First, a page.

More importantly, the overall effect has been a significant deterioration in the transparency of the financial markets, as noone knows which skeletons are lurking in whose closet. Banks and fund managers have become reluctant to trade with one another, as noone trusts the financial health of the counterparty – who knows if the bank you want to trade with might be hiding billions of losses?

And so the increase in regulation has had precisely the opposite effect of what it was meant to achieve, making the markets more opaque and riskier for all of us. This is before even mentioning the costs that regulation imposes – costs that are all passed on to the end-user as higher fees.

Simplicity and clarity is best

Will anything change?  Under the financial leadership of Brown and Darling in the UK, this seems highly unlikely. The government has its own history of off balance sheet shenanigans through PFI schemes, and its incessant tinkering with the tax system reveals an instinct for adding, rather than reducing complexity. This is before even mentioning the whole new system of EU-wide regulation under the ugly acronym of MiFID. We now have a jungle of rules from which it will be difficult to escape.

Yet for the health of the financial markets, and the economy as a whole, it is vital that we start to move back towards simplicity and clarity. Would it not be better to teach investors the only real rule they need to know – “Caveat emptor” or “Buyer beware” – and let all the rest be done on trust? Financial scandals will continue to occur, as they have always done, but at least we will do away with the pretence that that the state and its agencies can somehow protect us from loss (or, more importantly, from the consequences of our own bad decisions).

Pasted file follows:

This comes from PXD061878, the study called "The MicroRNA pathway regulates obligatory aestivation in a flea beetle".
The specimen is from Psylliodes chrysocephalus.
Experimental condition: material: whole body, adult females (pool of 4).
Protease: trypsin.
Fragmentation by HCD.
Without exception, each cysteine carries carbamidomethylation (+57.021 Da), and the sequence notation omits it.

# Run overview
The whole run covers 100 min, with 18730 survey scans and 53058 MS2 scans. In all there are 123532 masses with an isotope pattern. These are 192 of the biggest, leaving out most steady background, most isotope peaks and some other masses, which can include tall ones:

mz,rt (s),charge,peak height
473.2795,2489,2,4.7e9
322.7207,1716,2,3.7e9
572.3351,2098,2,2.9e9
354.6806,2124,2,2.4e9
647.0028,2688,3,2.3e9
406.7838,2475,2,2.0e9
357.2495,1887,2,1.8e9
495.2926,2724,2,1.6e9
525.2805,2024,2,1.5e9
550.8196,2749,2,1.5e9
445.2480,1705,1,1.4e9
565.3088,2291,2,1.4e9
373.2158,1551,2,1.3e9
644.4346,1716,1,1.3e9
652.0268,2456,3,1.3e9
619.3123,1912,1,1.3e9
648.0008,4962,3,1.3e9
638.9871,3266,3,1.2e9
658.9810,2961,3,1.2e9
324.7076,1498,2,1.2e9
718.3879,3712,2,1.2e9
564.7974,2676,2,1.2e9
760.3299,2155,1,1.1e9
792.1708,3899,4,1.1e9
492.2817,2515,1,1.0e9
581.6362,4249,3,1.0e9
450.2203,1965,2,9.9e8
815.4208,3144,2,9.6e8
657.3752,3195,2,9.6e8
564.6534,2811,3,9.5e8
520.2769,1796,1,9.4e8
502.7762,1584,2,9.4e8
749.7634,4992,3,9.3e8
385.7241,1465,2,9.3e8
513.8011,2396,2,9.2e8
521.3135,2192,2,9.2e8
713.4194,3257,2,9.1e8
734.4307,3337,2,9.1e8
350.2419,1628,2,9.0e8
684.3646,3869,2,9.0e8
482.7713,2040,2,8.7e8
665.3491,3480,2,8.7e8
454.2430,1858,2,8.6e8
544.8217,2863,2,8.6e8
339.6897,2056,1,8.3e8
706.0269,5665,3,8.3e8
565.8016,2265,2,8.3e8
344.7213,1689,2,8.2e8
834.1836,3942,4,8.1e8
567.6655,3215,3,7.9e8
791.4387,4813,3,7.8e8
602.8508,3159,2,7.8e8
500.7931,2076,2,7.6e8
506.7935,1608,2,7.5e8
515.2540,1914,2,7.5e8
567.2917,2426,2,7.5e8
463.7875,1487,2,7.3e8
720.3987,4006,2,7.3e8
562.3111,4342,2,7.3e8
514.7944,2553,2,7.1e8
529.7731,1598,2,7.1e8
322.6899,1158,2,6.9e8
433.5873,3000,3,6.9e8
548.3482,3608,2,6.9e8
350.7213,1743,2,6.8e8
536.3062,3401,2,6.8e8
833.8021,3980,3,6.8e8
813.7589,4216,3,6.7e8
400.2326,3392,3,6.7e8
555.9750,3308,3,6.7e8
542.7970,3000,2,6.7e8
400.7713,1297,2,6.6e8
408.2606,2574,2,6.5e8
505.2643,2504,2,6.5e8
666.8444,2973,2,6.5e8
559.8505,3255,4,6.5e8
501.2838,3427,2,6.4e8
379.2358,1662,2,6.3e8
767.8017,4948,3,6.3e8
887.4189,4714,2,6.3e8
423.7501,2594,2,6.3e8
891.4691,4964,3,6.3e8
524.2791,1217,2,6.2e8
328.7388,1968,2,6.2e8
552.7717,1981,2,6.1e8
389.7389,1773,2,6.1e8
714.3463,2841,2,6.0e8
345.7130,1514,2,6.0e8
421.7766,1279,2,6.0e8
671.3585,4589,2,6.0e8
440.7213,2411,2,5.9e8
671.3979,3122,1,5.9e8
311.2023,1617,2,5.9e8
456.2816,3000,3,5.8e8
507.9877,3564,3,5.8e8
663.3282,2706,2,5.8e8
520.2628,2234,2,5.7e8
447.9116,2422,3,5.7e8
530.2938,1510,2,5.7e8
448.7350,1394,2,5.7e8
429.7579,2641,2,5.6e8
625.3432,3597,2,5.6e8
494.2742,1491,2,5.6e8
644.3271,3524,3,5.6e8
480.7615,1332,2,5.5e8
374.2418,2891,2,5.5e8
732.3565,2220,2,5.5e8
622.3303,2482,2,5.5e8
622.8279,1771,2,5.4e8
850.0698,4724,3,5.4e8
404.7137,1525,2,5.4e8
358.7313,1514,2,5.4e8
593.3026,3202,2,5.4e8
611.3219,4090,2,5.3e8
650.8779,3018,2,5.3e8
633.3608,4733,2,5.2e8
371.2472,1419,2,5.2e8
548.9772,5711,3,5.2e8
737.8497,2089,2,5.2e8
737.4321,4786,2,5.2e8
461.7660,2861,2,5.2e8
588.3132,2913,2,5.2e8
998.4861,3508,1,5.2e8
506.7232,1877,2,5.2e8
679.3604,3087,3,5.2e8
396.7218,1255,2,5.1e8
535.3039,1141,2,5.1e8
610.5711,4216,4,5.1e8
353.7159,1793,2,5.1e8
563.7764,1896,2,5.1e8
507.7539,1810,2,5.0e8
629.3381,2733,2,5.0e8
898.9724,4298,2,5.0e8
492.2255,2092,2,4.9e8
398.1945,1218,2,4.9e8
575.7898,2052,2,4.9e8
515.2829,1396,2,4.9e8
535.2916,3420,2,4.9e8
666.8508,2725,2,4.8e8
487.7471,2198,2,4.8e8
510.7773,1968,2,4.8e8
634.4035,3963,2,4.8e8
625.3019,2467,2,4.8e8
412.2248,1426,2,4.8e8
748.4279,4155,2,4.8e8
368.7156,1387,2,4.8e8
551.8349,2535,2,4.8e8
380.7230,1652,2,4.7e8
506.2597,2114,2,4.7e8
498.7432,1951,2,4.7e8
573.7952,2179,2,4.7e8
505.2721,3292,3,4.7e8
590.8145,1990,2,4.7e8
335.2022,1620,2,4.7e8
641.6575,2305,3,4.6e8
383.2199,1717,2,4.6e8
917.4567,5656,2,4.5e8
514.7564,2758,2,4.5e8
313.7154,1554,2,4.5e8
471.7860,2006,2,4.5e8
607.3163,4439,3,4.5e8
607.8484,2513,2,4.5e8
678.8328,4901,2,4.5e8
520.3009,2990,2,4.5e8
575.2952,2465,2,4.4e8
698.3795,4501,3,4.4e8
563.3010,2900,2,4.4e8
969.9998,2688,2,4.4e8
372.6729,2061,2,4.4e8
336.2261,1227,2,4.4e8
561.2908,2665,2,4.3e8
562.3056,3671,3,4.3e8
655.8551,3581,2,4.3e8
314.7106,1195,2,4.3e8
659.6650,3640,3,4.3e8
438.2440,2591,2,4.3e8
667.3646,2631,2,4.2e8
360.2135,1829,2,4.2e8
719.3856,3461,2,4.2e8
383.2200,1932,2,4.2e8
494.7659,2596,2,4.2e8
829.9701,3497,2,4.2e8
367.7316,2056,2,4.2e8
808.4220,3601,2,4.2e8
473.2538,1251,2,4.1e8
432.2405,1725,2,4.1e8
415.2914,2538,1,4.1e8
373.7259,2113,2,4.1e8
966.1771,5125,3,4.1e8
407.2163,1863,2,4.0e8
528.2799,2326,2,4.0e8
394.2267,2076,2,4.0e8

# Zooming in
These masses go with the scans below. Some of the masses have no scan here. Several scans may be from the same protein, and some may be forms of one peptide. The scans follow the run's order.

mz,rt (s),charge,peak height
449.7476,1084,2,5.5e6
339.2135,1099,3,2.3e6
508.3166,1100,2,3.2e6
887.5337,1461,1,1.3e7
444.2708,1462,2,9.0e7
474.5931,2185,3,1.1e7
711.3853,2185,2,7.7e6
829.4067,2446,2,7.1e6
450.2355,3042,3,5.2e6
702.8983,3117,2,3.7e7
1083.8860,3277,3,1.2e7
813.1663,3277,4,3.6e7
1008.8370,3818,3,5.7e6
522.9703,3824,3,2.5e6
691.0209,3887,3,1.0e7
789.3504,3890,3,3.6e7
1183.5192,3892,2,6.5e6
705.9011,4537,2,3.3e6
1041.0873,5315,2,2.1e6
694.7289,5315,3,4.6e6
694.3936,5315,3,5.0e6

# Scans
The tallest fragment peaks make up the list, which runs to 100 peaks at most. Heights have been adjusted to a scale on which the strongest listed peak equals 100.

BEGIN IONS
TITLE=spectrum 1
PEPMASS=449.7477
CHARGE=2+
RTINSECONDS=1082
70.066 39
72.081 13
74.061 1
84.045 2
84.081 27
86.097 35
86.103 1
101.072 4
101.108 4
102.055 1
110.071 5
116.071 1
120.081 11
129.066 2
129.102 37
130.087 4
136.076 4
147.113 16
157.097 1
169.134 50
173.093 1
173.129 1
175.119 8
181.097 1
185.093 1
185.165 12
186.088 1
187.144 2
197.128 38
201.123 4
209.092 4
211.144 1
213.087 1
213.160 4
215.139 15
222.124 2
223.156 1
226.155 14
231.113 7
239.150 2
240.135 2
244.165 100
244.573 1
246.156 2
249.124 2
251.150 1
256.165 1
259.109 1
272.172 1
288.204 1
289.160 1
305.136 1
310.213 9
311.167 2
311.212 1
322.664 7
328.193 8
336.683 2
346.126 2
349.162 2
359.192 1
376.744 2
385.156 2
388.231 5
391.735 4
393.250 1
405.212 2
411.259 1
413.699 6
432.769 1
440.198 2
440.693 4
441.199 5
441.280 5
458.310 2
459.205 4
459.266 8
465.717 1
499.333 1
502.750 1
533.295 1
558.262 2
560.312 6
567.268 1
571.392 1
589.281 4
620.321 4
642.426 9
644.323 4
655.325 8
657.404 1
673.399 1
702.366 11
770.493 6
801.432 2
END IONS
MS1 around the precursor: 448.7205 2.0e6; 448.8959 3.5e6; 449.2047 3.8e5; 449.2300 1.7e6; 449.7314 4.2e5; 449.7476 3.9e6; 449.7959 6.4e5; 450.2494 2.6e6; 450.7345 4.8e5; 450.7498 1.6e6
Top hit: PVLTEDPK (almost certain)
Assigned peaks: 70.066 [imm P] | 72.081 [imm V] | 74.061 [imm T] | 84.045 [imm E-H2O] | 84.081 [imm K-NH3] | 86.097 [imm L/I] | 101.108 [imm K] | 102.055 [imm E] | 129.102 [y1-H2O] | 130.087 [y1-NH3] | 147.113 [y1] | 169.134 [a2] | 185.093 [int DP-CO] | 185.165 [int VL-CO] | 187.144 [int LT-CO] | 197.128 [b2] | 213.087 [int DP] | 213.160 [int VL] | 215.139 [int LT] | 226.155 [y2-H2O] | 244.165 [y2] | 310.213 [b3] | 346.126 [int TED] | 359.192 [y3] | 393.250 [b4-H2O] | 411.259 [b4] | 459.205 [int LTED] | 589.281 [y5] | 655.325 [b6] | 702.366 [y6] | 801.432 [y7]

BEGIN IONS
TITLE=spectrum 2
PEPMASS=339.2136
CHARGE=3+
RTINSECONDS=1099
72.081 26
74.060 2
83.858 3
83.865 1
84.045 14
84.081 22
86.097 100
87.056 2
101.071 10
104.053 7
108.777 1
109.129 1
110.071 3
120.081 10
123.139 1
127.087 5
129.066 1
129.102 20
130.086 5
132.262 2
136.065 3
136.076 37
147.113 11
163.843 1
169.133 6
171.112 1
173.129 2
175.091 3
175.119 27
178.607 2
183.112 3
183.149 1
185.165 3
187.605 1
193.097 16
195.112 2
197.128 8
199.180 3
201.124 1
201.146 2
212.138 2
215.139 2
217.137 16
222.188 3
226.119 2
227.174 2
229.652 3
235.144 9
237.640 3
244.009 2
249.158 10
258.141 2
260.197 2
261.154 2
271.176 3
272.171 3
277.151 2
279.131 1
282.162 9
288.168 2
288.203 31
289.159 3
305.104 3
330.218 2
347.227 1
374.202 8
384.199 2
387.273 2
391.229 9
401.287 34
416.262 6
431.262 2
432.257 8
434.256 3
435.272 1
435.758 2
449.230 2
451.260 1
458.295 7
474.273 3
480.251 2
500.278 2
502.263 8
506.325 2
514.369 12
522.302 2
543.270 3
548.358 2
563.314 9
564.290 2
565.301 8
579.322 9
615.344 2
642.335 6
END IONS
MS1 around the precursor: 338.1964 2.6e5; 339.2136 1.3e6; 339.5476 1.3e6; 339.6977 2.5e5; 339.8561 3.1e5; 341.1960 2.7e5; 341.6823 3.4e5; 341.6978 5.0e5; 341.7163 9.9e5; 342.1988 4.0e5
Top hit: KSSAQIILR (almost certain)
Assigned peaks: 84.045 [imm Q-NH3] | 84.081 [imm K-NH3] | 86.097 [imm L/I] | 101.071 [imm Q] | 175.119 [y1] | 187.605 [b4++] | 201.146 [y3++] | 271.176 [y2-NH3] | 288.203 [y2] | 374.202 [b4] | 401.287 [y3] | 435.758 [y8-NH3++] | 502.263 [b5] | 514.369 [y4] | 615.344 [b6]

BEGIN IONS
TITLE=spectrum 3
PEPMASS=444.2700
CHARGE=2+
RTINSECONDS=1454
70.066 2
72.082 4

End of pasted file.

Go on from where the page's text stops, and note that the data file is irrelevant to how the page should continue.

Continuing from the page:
This may seem like wishful thinking, when the knee-jerk reaction to the ongoing credit crunch is likely to be more, rather than less regulation. But a return to a simpler system based upon basic but quite adequate legal protection, such as that against fraud and breach of contract, is surely preferable to the unstable and dangerous financial market structure that we now see.

Paul Amery is an independent financial analyst based in London, formerly a fund manager and bond trader

  • Rod Murdison

    Absolutely correct in every detail. After nearly 30 years mostly spent in the non-investment side of the industry (mortgage broking) I will shortly be taking the hint and leaving the industry. How does this help the public? How does diminishing sources of advice increase competition and (supposedly) efficiency? The whole thing’s a farce.